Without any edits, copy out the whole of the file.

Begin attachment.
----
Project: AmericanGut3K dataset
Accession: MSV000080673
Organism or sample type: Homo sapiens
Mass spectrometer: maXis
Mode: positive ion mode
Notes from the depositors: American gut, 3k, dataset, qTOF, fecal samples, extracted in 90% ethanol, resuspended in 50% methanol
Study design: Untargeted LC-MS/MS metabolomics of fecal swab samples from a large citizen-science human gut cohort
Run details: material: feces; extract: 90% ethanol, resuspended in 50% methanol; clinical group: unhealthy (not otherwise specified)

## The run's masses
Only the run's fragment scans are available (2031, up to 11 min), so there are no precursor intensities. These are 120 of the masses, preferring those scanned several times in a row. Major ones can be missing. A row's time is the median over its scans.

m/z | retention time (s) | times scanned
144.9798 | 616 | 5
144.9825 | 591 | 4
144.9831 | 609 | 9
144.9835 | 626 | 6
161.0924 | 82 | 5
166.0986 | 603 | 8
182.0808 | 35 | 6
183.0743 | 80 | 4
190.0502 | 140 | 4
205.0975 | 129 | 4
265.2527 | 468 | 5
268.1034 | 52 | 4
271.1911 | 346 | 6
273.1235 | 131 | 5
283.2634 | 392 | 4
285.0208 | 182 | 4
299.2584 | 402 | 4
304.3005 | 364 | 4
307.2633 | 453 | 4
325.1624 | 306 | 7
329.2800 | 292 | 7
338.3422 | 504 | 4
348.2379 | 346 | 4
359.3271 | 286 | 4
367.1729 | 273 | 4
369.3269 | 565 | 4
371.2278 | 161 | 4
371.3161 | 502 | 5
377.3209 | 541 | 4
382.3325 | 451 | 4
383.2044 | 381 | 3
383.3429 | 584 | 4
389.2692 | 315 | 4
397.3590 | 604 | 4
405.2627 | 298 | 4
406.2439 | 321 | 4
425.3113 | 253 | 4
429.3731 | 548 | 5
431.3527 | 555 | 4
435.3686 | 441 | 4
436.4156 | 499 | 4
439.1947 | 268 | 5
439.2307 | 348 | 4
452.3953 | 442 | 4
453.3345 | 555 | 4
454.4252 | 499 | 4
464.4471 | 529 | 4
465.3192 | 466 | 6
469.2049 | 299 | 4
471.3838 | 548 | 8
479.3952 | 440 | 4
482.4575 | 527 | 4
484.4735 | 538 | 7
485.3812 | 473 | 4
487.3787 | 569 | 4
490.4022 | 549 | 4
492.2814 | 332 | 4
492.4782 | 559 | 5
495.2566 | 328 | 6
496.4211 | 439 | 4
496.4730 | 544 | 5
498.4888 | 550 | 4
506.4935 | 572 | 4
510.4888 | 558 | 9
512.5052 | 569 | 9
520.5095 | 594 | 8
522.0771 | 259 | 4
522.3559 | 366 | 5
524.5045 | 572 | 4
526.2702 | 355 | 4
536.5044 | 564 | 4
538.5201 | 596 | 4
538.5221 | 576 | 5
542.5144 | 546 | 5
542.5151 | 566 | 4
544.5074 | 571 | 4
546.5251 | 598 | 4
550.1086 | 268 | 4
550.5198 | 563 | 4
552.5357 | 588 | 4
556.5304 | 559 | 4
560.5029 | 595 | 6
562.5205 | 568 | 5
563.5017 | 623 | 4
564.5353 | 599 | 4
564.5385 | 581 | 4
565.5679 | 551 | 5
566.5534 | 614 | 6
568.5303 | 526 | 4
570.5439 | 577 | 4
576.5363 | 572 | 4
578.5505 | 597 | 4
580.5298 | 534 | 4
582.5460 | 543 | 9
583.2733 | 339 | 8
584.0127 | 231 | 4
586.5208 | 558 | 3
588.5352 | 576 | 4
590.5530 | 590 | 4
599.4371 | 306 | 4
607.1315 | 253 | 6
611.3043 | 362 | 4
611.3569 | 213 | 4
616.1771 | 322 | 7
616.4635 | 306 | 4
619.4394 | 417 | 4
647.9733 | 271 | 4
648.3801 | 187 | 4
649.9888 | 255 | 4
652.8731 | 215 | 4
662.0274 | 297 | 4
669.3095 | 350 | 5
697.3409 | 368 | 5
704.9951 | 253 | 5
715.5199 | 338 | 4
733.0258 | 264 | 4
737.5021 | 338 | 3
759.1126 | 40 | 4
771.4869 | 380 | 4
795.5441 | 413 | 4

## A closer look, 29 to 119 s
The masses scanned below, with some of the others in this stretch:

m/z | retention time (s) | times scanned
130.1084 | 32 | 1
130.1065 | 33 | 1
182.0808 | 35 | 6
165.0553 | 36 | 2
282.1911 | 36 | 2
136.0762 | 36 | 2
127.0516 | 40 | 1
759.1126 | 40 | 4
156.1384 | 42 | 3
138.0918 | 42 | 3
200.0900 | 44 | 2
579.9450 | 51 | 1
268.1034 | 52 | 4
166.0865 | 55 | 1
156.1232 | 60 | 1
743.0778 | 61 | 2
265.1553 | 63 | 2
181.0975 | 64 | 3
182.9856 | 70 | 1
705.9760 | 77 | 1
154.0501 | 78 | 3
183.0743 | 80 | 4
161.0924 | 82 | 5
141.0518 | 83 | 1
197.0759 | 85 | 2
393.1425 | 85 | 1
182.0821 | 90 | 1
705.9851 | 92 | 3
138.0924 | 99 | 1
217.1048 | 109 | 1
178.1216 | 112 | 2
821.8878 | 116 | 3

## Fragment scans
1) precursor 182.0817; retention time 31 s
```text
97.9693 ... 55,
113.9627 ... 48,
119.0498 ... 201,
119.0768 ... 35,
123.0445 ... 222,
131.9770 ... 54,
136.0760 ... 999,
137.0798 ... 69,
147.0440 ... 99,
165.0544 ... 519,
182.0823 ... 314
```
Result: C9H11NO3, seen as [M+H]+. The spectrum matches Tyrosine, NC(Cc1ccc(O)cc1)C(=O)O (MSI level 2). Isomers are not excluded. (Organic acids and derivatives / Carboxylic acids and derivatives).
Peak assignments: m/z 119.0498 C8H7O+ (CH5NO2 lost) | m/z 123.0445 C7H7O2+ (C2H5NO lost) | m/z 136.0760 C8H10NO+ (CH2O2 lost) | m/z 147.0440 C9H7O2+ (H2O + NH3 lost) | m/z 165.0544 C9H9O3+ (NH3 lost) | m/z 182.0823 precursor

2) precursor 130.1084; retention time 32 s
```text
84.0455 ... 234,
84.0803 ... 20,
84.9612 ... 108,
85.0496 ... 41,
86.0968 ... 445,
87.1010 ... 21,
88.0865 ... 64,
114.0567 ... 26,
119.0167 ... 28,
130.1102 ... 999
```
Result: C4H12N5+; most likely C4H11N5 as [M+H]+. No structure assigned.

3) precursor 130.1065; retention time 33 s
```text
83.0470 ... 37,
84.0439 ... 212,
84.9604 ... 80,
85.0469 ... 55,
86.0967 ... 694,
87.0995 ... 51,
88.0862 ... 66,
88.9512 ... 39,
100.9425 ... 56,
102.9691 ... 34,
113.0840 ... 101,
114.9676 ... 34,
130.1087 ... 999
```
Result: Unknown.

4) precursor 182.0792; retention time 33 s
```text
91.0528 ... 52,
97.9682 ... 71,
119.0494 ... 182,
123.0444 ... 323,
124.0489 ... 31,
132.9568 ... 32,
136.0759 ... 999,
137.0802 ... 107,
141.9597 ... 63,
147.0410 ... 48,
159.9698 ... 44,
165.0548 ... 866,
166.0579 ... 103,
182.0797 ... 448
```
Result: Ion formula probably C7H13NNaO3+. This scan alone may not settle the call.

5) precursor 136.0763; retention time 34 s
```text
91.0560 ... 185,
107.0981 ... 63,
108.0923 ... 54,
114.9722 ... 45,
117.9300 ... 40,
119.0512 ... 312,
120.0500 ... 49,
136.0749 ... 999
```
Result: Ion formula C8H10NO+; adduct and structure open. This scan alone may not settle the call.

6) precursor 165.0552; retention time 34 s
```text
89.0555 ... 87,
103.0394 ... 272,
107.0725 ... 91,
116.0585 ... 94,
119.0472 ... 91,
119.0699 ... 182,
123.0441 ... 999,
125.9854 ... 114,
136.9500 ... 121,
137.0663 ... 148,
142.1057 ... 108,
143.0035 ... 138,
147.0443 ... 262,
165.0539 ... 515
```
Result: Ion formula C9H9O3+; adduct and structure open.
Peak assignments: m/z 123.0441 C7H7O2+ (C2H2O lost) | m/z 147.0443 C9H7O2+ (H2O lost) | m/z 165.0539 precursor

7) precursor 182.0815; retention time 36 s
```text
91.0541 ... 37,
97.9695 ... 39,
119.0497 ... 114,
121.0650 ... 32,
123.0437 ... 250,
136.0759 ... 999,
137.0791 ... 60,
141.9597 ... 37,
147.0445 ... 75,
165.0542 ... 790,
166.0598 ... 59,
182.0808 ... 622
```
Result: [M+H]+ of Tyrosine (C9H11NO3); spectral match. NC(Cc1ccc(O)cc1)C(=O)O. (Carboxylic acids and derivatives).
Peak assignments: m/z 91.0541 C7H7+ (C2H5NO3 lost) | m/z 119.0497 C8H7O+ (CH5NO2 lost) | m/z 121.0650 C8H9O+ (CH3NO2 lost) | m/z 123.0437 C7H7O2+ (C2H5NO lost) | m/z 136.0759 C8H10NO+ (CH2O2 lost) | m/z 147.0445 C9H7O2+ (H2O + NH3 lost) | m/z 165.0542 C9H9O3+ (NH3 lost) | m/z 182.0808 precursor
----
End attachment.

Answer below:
Project: AmericanGut3K dataset
Accession: MSV000080673
Organism or sample type: Homo sapiens
Mass spectrometer: maXis
Mode: positive ion mode
Notes from the depositors: American gut, 3k, dataset, qTOF, fecal samples, extracted in 90% ethanol, resuspended in 50% methanol
Study design: Untargeted LC-MS/MS metabolomics of fecal swab samples from a large citizen-science human gut cohort
Run details: material: feces; extract: 90% ethanol, resuspended in 50% methanol; clinical group: unhealthy (not otherwise specified)

## The run's masses
Only the run's fragment scans are available (2031, up to 11 min), so there are no precursor intensities. These are 120 of the masses, preferring those scanned several times in a row. Major ones can be missing. A row's time is the median over its scans.

m/z | retention time (s) | times scanned
144.9798 | 616 | 5
144.9825 | 591 | 4
144.9831 | 609 | 9
144.9835 | 626 | 6
161.0924 | 82 | 5
166.0986 | 603 | 8
182.0808 | 35 | 6
183.0743 | 80 | 4
190.0502 | 140 | 4
205.0975 | 129 | 4
265.2527 | 468 | 5
268.1034 | 52 | 4
271.1911 | 346 | 6
273.1235 | 131 | 5
283.2634 | 392 | 4
285.0208 | 182 | 4
299.2584 | 402 | 4
304.3005 | 364 | 4
307.2633 | 453 | 4
325.1624 | 306 | 7
329.2800 | 292 | 7
338.3422 | 504 | 4
348.2379 | 346 | 4
359.3271 | 286 | 4
367.1729 | 273 | 4
369.3269 | 565 | 4
371.2278 | 161 | 4
371.3161 | 502 | 5
377.3209 | 541 | 4
382.3325 | 451 | 4
383.2044 | 381 | 3
383.3429 | 584 | 4
389.2692 | 315 | 4
397.3590 | 604 | 4
405.2627 | 298 | 4
406.2439 | 321 | 4
425.3113 | 253 | 4
429.3731 | 548 | 5
431.3527 | 555 | 4
435.3686 | 441 | 4
436.4156 | 499 | 4
439.1947 | 268 | 5
439.2307 | 348 | 4
452.3953 | 442 | 4
453.3345 | 555 | 4
454.4252 | 499 | 4
464.4471 | 529 | 4
465.3192 | 466 | 6
469.2049 | 299 | 4
471.3838 | 548 | 8
479.3952 | 440 | 4
482.4575 | 527 | 4
484.4735 | 538 | 7
485.3812 | 473 | 4
487.3787 | 569 | 4
490.4022 | 549 | 4
492.2814 | 332 | 4
492.4782 | 559 | 5
495.2566 | 328 | 6
496.4211 | 439 | 4
496.4730 | 544 | 5
498.4888 | 550 | 4
506.4935 | 572 | 4
510.4888 | 558 | 9
512.5052 | 569 | 9
520.5095 | 594 | 8
522.0771 | 259 | 4
522.3559 | 366 | 5
524.5045 | 572 | 4
526.2702 | 355 | 4
536.5044 | 564 | 4
538.5201 | 596 | 4
538.5221 | 576 | 5
542.5144 | 546 | 5
542.5151 | 566 | 4
544.5074 | 571 | 4
546.5251 | 598 | 4
550.1086 | 268 | 4
550.5198 | 563 | 4
552.5357 | 588 | 4
556.5304 | 559 | 4
560.5029 | 595 | 6
562.5205 | 568 | 5
563.5017 | 623 | 4
564.5353 | 599 | 4
564.5385 | 581 | 4
565.5679 | 551 | 5
566.5534 | 614 | 6
568.5303 | 526 | 4
570.5439 | 577 | 4
576.5363 | 572 | 4
578.5505 | 597 | 4
580.5298 | 534 | 4
582.5460 | 543 | 9
583.2733 | 339 | 8
584.0127 | 231 | 4
586.5208 | 558 | 3
588.5352 | 576 | 4
590.5530 | 590 | 4
599.4371 | 306 | 4
607.1315 | 253 | 6
611.3043 | 362 | 4
611.3569 | 213 | 4
616.1771 | 322 | 7
616.4635 | 306 | 4
619.4394 | 417 | 4
647.9733 | 271 | 4
648.3801 | 187 | 4
649.9888 | 255 | 4
652.8731 | 215 | 4
662.0274 | 297 | 4
669.3095 | 350 | 5
697.3409 | 368 | 5
704.9951 | 253 | 5
715.5199 | 338 | 4
733.0258 | 264 | 4
737.5021 | 338 | 3
759.1126 | 40 | 4
771.4869 | 380 | 4
795.5441 | 413 | 4

## A closer look, 29 to 119 s
The masses scanned below, with some of the others in this stretch:

m/z | retention time (s) | times scanned
130.1084 | 32 | 1
130.1065 | 33 | 1
182.0808 | 35 | 6
165.0553 | 36 | 2
282.1911 | 36 | 2
136.0762 | 36 | 2
127.0516 | 40 | 1
759.1126 | 40 | 4
156.1384 | 42 | 3
138.0918 | 42 | 3
200.0900 | 44 | 2
579.9450 | 51 | 1
268.1034 | 52 | 4
166.0865 | 55 | 1
156.1232 | 60 | 1
743.0778 | 61 | 2
265.1553 | 63 | 2
181.0975 | 64 | 3
182.9856 | 70 | 1
705.9760 | 77 | 1
154.0501 | 78 | 3
183.0743 | 80 | 4
161.0924 | 82 | 5
141.0518 | 83 | 1
197.0759 | 85 | 2
393.1425 | 85 | 1
182.0821 | 90 | 1
705.9851 | 92 | 3
138.0924 | 99 | 1
217.1048 | 109 | 1
178.1216 | 112 | 2
821.8878 | 116 | 3

## Fragment scans
1) precursor 182.0817; retention time 31 s
```text
97.9693 ... 55,
113.9627 ... 48,
119.0498 ... 201,
119.0768 ... 35,
123.0445 ... 222,
131.9770 ... 54,
136.0760 ... 999,
137.0798 ... 69,
147.0440 ... 99,
165.0544 ... 519,
182.0823 ... 314
```
Result: C9H11NO3, seen as [M+H]+. The spectrum matches Tyrosine, NC(Cc1ccc(O)cc1)C(=O)O (MSI level 2). Isomers are not excluded. (Organic acids and derivatives / Carboxylic acids and derivatives).
Peak assignments: m/z 119.0498 C8H7O+ (CH5NO2 lost) | m/z 123.0445 C7H7O2+ (C2H5NO lost) | m/z 136.0760 C8H10NO+ (CH2O2 lost) | m/z 147.0440 C9H7O2+ (H2O + NH3 lost) | m/z 165.0544 C9H9O3+ (NH3 lost) | m/z 182.0823 precursor

2) precursor 130.1084; retention time 32 s
```text
84.0455 ... 234,
84.0803 ... 20,
84.9612 ... 108,
85.0496 ... 41,
86.0968 ... 445,
87.1010 ... 21,
88.0865 ... 64,
114.0567 ... 26,
119.0167 ... 28,
130.1102 ... 999
```
Result: C4H12N5+; most likely C4H11N5 as [M+H]+. No structure assigned.

3) precursor 130.1065; retention time 33 s
```text
83.0470 ... 37,
84.0439 ... 212,
84.9604 ... 80,
85.0469 ... 55,
86.0967 ... 694,
87.0995 ... 51,
88.0862 ... 66,
88.9512 ... 39,
100.9425 ... 56,
102.9691 ... 34,
113.0840 ... 101,
114.9676 ... 34,
130.1087 ... 999
```
Result: Unknown.

4) precursor 182.0792; retention time 33 s
```text
91.0528 ... 52,
97.9682 ... 71,
119.0494 ... 182,
123.0444 ... 323,
124.0489 ... 31,
132.9568 ... 32,
136.0759 ... 999,
137.0802 ... 107,
141.9597 ... 63,
147.0410 ... 48,
159.9698 ... 44,
165.0548 ... 866,
166.0579 ... 103,
182.0797 ... 448
```
Result: Ion formula probably C7H13NNaO3+. This scan alone may not settle the call.

5) precursor 136.0763; retention time 34 s
```text
91.0560 ... 185,
107.0981 ... 63,
108.0923 ... 54,
114.9722 ... 45,
117.9300 ... 40,
119.0512 ... 312,
120.0500 ... 49,
136.0749 ... 999
```
Result: Ion formula C8H10NO+; adduct and structure open. This scan alone may not settle the call.

6) precursor 165.0552; retention time 34 s
```text
89.0555 ... 87,
103.0394 ... 272,
107.0725 ... 91,
116.0585 ... 94,
119.0472 ... 91,
119.0699 ... 182,
123.0441 ... 999,
125.9854 ... 114,
136.9500 ... 121,
137.0663 ... 148,
142.1057 ... 108,
143.0035 ... 138,
147.0443 ... 262,
165.0539 ... 515
```
Result: Ion formula C9H9O3+; adduct and structure open.
Peak assignments: m/z 123.0441 C7H7O2+ (C2H2O lost) | m/z 147.0443 C9H7O2+ (H2O lost) | m/z 165.0539 precursor

7) precursor 182.0815; retention time 36 s
```text
91.0541 ... 37,
97.9695 ... 39,
119.0497 ... 114,
121.0650 ... 32,
123.0437 ... 250,
136.0759 ... 999,
137.0791 ... 60,
141.9597 ... 37,
147.0445 ... 75,
165.0542 ... 790,
166.0598 ... 59,
182.0808 ... 622
```
Result: [M+H]+ of Tyrosine (C9H11NO3); spectral match. NC(Cc1ccc(O)cc1)C(=O)O. (Carboxylic acids and derivatives).
Peak assignments: m/z 91.0541 C7H7+ (C2H5NO3 lost) | m/z 119.0497 C8H7O+ (CH5NO2 lost) | m/z 121.0650 C8H9O+ (CH3NO2 lost) | m/z 123.0437 C7H7O2+ (C2H5NO lost) | m/z 136.0759 C8H10NO+ (CH2O2 lost) | m/z 147.0445 C9H7O2+ (H2O + NH3 lost) | m/z 165.0542 C9H9O3+ (NH3 lost) | m/z 182.0808 precursor